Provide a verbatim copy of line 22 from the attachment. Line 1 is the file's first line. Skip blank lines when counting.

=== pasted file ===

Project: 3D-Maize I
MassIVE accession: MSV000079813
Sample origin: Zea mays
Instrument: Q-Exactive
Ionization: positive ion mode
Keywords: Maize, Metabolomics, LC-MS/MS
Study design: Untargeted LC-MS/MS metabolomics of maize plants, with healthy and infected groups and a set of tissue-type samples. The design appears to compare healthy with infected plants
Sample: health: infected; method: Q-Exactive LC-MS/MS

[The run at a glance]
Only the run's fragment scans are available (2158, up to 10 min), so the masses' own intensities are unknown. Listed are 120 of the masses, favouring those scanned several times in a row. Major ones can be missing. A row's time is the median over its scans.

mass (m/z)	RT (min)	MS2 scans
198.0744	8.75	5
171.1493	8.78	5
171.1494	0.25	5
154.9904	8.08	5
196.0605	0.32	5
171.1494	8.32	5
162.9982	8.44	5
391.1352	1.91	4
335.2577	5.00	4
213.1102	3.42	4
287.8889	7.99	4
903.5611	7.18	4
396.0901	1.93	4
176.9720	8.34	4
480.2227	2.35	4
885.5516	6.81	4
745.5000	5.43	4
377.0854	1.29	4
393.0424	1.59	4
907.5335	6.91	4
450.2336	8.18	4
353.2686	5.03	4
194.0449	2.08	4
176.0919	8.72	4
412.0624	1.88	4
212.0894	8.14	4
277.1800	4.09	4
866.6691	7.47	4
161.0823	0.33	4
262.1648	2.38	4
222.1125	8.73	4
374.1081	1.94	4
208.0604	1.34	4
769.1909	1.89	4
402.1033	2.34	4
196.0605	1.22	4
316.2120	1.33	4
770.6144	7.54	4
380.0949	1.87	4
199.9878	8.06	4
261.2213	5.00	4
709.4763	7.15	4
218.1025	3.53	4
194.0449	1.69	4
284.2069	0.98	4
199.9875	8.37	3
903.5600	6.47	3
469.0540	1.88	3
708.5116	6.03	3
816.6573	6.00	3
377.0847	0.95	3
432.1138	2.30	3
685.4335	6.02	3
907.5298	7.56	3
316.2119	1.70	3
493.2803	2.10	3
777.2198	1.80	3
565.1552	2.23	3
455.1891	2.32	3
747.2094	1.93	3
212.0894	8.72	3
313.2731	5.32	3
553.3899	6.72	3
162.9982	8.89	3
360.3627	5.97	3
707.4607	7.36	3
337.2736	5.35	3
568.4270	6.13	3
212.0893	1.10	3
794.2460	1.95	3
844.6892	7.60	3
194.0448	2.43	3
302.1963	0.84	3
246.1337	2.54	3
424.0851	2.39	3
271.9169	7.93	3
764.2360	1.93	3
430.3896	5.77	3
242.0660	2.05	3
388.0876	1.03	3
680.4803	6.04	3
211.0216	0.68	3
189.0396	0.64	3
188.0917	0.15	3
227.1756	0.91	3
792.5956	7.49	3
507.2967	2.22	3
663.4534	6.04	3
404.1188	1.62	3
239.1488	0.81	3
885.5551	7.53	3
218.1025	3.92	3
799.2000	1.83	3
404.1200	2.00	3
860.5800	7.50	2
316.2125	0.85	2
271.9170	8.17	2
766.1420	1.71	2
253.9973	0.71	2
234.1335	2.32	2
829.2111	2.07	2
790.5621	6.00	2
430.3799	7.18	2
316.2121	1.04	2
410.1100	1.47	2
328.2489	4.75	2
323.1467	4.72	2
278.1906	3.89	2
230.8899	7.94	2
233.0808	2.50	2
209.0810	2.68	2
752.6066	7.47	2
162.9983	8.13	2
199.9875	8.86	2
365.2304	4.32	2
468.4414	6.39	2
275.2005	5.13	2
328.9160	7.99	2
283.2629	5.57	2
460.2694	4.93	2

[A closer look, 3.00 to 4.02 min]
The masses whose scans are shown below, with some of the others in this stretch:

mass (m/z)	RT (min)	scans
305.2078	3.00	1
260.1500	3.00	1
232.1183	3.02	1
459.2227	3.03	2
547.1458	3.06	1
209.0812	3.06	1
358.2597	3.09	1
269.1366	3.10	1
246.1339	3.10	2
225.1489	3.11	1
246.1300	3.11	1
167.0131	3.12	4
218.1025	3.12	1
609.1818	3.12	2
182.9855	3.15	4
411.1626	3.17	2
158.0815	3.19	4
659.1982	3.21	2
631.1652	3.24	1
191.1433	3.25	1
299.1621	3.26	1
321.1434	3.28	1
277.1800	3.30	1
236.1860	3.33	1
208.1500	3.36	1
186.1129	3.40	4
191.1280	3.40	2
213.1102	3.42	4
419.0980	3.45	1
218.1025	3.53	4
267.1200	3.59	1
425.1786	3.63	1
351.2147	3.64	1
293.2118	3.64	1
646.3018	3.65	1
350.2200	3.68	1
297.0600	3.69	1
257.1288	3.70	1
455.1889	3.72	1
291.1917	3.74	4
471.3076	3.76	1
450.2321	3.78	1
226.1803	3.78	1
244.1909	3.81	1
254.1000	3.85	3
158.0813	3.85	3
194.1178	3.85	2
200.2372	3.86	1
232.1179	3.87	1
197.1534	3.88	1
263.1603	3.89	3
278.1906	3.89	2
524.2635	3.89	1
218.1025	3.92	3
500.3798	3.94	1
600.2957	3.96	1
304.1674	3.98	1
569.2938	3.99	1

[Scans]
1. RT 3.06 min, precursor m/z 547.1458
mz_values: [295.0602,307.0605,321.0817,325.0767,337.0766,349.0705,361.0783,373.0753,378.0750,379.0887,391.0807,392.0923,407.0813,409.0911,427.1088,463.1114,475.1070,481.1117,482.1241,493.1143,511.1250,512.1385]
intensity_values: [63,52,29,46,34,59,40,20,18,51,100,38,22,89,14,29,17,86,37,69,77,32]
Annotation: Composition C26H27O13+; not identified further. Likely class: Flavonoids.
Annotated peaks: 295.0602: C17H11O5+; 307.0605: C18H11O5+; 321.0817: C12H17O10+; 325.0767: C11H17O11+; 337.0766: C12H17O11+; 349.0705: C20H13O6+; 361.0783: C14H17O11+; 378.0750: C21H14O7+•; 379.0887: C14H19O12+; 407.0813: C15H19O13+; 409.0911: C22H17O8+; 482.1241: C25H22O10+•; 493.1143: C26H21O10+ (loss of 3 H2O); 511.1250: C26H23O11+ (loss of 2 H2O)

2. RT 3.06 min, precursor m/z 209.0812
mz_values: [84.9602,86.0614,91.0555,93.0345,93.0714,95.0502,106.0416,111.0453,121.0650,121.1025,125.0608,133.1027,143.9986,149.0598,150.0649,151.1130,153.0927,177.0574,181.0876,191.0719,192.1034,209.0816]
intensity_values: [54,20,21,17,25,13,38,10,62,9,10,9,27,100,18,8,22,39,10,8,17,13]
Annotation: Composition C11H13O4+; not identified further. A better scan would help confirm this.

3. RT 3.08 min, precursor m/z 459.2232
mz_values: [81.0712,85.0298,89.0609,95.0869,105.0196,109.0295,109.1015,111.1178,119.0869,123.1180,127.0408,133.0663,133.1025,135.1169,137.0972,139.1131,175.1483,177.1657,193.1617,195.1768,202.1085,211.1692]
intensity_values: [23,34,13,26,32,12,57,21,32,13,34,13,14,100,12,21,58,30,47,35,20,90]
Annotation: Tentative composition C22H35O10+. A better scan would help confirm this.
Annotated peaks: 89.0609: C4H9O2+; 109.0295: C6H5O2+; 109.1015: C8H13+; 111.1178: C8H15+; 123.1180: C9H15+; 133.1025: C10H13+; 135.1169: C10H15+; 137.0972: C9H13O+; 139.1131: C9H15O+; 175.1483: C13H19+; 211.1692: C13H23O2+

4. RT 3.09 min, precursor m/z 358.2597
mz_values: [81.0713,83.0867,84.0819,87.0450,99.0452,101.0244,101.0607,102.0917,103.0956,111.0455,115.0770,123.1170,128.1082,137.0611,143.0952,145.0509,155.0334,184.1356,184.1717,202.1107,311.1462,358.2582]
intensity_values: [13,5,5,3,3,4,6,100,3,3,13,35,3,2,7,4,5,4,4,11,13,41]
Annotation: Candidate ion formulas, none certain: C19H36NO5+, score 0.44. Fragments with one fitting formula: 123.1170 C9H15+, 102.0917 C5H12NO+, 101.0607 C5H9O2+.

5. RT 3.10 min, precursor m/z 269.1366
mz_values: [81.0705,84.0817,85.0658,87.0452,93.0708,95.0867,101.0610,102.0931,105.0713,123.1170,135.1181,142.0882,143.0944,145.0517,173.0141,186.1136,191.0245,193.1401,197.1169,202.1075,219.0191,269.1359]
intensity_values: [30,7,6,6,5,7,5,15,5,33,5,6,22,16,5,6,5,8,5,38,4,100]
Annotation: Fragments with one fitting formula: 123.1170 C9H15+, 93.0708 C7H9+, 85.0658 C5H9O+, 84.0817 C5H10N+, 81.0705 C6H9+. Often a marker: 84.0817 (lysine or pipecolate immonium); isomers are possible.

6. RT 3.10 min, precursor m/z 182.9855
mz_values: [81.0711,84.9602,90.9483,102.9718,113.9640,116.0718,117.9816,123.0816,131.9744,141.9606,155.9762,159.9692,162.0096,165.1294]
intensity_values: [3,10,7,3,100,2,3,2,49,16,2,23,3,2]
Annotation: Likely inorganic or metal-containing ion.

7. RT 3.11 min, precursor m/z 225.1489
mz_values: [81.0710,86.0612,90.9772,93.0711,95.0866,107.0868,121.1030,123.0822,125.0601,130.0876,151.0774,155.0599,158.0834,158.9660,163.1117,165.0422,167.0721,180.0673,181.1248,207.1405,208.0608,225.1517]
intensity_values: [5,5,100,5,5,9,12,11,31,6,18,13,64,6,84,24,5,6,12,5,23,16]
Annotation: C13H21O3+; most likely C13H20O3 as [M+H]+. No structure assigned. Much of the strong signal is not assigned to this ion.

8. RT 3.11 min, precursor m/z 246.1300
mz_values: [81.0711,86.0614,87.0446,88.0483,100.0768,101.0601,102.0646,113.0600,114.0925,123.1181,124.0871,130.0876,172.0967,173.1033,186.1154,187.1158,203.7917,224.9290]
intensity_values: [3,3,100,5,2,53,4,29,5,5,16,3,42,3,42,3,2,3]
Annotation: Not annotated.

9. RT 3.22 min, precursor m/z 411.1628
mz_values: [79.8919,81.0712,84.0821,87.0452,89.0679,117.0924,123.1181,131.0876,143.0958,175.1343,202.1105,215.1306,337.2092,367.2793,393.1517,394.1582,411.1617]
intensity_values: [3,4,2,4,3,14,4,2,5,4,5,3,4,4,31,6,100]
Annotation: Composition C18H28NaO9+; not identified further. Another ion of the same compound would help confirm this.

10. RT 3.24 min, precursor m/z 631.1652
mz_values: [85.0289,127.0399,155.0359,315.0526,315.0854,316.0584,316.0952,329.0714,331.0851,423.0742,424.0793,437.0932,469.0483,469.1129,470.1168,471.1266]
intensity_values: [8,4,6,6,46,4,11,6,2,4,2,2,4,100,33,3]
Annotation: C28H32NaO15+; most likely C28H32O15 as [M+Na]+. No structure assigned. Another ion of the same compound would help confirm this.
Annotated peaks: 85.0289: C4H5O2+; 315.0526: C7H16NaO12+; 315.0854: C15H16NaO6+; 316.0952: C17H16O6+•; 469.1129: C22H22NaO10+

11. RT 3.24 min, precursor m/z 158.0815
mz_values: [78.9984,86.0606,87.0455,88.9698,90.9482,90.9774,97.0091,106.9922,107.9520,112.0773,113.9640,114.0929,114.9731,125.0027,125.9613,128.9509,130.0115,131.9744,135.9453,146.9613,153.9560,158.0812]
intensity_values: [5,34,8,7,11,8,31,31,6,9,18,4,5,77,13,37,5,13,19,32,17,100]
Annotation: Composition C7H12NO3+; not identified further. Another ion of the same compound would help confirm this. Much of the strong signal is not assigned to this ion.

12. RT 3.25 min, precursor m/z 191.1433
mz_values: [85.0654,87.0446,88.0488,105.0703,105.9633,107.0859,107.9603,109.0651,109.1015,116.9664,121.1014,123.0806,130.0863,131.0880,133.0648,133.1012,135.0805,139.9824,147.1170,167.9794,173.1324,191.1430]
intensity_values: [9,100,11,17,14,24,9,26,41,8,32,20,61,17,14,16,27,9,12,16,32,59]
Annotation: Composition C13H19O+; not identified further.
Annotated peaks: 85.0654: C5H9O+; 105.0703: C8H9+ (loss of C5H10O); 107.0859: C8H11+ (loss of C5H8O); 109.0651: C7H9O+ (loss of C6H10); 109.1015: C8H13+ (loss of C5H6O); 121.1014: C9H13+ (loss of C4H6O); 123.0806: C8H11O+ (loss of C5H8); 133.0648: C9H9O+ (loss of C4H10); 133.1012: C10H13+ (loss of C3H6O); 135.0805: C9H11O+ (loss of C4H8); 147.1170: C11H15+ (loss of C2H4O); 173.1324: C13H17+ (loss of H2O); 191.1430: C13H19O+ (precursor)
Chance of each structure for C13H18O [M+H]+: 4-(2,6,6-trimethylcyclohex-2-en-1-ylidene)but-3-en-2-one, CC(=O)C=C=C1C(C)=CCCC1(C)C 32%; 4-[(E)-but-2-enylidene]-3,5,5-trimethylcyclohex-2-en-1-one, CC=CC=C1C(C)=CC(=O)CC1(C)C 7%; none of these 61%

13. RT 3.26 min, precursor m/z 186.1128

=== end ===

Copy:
287.8889	7.99	4